Call of Duty: Ghosts

Moving a little up the list, we get to the last Infinity Ward developed title: Call of Duty: Ghosts. This one hurts a little because it was so, so close to being great. The campaign, while predictable, was fun the whole way through. The Extinction mode was fantastic, in truth it was my favorite part of the game. What killed the game for me was, much like AW, a broken online meta. The Honey Badger was just too powerful in any engagement, and IW never really addressed it in a way that fixed the problem. There’s a reason that it was banned from competitive play. What kinda blows my mind though is how with the DLC season, IW kept moving in that direction with map-specific killstreaks that were just insanely powerful. Michael Myers and The Predator totally broke any semblance of balance in matches, even with Honey Badgers all over the place. Since Infinity Ward is putting out this year’s game, and I would expect to see Ghosts 2 (despite reports I’ve seen to the contrary – it just makes too much sense not to), I really hope that they look at what works with their style games and what the community has embraced with the last two titles.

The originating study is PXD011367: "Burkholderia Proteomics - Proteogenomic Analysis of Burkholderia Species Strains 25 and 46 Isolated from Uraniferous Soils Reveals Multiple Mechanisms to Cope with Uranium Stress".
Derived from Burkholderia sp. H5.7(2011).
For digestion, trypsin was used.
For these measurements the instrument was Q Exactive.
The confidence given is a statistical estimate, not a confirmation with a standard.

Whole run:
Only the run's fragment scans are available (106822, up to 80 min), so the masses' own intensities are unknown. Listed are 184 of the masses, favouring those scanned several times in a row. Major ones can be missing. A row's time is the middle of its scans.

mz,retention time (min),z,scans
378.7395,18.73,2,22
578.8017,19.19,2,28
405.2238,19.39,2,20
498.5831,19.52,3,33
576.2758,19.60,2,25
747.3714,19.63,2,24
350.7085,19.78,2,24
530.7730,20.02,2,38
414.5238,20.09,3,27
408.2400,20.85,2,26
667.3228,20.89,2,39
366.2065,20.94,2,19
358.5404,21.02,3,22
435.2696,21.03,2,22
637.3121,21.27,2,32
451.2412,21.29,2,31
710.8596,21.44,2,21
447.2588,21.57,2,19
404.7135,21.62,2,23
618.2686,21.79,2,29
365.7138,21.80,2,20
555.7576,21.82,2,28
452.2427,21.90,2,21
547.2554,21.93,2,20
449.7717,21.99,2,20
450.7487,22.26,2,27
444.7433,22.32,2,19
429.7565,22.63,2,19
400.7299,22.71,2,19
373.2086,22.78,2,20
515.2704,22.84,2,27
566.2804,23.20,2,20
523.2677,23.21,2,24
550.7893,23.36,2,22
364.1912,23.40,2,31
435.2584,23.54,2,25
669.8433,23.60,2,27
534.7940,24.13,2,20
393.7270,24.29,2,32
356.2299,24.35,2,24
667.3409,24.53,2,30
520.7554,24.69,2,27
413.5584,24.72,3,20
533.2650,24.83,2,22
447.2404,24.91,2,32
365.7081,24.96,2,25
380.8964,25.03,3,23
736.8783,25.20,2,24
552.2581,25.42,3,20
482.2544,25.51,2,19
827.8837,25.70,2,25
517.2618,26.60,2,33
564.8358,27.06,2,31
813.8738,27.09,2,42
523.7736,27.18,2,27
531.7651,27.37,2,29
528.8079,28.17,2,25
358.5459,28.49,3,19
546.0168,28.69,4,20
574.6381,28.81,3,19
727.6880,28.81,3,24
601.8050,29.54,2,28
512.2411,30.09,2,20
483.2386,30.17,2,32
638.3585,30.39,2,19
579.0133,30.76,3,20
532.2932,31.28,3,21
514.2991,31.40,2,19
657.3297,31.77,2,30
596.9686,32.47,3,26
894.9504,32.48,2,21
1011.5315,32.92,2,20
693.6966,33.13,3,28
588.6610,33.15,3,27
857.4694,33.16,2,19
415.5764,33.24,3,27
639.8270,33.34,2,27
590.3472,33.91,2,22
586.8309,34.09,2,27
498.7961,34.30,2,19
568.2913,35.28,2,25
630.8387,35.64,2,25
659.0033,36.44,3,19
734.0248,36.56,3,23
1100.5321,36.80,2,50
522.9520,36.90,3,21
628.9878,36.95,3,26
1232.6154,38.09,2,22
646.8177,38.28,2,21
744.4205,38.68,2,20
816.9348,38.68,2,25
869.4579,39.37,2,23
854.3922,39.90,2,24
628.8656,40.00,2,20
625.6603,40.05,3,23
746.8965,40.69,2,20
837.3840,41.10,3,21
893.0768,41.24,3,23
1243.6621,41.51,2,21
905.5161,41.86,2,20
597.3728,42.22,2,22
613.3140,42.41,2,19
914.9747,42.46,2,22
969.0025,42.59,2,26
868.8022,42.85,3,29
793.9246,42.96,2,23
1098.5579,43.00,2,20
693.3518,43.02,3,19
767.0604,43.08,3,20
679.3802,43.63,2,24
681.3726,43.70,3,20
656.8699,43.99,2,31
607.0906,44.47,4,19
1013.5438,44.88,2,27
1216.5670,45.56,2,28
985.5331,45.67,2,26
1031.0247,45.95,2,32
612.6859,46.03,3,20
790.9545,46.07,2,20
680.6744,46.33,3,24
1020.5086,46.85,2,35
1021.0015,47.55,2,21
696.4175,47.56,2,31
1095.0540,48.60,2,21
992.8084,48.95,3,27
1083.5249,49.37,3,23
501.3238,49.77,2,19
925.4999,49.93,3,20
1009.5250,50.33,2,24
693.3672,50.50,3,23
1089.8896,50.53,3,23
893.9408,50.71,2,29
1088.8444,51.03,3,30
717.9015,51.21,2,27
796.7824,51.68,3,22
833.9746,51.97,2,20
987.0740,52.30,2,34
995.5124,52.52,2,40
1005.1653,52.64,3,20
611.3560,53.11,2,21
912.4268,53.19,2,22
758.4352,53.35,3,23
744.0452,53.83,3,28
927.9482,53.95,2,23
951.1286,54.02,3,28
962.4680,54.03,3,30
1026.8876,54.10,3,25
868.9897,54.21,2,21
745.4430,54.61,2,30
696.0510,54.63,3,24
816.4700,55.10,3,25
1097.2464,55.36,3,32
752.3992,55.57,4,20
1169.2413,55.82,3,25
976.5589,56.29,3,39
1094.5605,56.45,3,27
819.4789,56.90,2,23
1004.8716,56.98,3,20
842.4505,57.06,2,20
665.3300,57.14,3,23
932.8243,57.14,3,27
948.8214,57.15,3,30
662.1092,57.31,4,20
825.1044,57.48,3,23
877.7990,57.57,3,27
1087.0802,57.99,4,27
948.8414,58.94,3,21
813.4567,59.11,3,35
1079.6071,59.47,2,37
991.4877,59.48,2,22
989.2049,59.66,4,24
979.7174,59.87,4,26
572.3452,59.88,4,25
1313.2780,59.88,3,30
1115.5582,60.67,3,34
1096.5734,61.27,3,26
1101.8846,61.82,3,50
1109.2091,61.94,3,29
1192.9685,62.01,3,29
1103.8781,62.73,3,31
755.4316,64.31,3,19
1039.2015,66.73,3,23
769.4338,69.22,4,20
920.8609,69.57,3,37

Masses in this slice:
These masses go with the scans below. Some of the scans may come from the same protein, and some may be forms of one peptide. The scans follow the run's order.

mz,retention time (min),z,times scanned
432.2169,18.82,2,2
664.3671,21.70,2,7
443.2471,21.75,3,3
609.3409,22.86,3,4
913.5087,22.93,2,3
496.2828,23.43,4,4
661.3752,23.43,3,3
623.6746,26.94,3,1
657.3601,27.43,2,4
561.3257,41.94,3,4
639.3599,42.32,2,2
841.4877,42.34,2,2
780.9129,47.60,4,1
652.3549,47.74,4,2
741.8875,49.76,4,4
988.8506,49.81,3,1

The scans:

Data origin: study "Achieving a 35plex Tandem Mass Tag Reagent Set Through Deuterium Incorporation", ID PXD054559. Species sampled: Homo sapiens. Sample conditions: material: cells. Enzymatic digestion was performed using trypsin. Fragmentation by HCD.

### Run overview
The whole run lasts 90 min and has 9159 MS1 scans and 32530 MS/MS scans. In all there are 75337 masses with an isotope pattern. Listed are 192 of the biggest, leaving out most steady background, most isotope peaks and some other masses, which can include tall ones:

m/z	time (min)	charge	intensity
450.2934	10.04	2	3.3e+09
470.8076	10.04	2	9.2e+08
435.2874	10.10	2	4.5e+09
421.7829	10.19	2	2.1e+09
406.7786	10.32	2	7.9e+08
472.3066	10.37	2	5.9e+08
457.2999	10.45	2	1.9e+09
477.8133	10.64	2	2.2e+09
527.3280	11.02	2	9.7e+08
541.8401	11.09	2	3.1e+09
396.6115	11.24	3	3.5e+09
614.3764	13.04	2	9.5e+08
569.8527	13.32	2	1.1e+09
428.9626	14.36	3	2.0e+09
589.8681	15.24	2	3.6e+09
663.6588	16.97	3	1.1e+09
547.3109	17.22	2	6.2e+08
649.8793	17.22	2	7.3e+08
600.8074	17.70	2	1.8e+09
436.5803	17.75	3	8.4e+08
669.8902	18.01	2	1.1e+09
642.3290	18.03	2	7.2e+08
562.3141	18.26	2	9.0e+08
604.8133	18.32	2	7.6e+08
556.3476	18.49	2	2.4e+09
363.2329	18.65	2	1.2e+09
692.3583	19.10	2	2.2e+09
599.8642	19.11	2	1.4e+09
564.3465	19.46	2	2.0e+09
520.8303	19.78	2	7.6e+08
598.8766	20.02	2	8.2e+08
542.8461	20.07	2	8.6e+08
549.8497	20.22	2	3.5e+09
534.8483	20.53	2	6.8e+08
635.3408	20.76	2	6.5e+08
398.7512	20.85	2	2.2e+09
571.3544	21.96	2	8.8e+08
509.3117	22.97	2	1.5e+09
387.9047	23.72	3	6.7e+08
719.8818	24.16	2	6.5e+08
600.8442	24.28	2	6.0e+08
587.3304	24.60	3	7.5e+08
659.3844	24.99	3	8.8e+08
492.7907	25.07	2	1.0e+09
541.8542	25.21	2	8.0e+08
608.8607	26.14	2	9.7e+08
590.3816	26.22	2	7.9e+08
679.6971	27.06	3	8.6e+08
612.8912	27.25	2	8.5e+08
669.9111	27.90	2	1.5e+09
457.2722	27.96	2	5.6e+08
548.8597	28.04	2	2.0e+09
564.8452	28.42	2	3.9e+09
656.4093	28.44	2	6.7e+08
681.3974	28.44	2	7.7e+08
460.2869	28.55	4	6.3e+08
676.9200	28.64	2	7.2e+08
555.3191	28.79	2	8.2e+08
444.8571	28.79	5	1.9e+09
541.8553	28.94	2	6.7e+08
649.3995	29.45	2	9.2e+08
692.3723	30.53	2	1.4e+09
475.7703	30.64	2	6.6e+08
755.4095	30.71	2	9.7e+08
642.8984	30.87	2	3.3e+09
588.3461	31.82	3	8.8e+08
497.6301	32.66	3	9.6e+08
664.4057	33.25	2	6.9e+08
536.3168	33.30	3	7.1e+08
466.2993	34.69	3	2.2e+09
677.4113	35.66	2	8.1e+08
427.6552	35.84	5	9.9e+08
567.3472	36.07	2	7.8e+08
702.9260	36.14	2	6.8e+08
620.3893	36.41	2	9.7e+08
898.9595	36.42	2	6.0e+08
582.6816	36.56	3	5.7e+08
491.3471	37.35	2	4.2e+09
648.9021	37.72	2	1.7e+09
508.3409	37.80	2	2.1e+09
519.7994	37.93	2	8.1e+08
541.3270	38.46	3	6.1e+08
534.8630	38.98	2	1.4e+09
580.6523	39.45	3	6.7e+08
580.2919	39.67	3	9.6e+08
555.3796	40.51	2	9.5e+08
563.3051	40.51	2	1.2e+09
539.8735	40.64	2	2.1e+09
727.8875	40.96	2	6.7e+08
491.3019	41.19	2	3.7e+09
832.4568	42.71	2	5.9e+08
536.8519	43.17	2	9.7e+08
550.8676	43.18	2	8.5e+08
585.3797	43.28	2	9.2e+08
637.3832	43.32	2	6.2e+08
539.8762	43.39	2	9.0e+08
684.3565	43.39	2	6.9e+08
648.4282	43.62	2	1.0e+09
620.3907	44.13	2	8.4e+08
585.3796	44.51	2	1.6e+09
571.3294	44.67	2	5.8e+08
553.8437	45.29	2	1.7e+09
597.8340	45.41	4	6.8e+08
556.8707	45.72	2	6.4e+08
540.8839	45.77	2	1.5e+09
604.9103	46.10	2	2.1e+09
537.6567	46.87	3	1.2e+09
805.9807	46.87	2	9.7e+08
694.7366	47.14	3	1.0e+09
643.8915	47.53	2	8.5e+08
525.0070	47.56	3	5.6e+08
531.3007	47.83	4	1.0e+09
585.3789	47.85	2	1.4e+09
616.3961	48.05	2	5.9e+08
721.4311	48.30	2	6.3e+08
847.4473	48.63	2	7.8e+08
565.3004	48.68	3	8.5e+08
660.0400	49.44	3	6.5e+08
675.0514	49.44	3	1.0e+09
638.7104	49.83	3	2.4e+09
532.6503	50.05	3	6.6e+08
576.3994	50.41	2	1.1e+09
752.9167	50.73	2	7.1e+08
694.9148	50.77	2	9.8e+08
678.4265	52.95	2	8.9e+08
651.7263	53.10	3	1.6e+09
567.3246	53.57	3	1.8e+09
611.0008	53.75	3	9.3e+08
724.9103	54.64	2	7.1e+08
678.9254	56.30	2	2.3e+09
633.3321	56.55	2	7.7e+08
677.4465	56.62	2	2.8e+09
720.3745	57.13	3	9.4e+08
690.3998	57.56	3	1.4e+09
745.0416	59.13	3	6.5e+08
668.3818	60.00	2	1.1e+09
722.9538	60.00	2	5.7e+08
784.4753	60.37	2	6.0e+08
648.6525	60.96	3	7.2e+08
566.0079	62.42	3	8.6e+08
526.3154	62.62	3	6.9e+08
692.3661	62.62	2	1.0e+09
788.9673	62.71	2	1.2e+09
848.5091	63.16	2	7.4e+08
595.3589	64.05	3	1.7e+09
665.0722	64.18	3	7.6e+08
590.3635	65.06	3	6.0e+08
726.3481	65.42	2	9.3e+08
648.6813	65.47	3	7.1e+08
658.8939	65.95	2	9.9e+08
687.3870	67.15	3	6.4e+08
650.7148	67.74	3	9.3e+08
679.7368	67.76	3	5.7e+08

Call of Duty Black Ops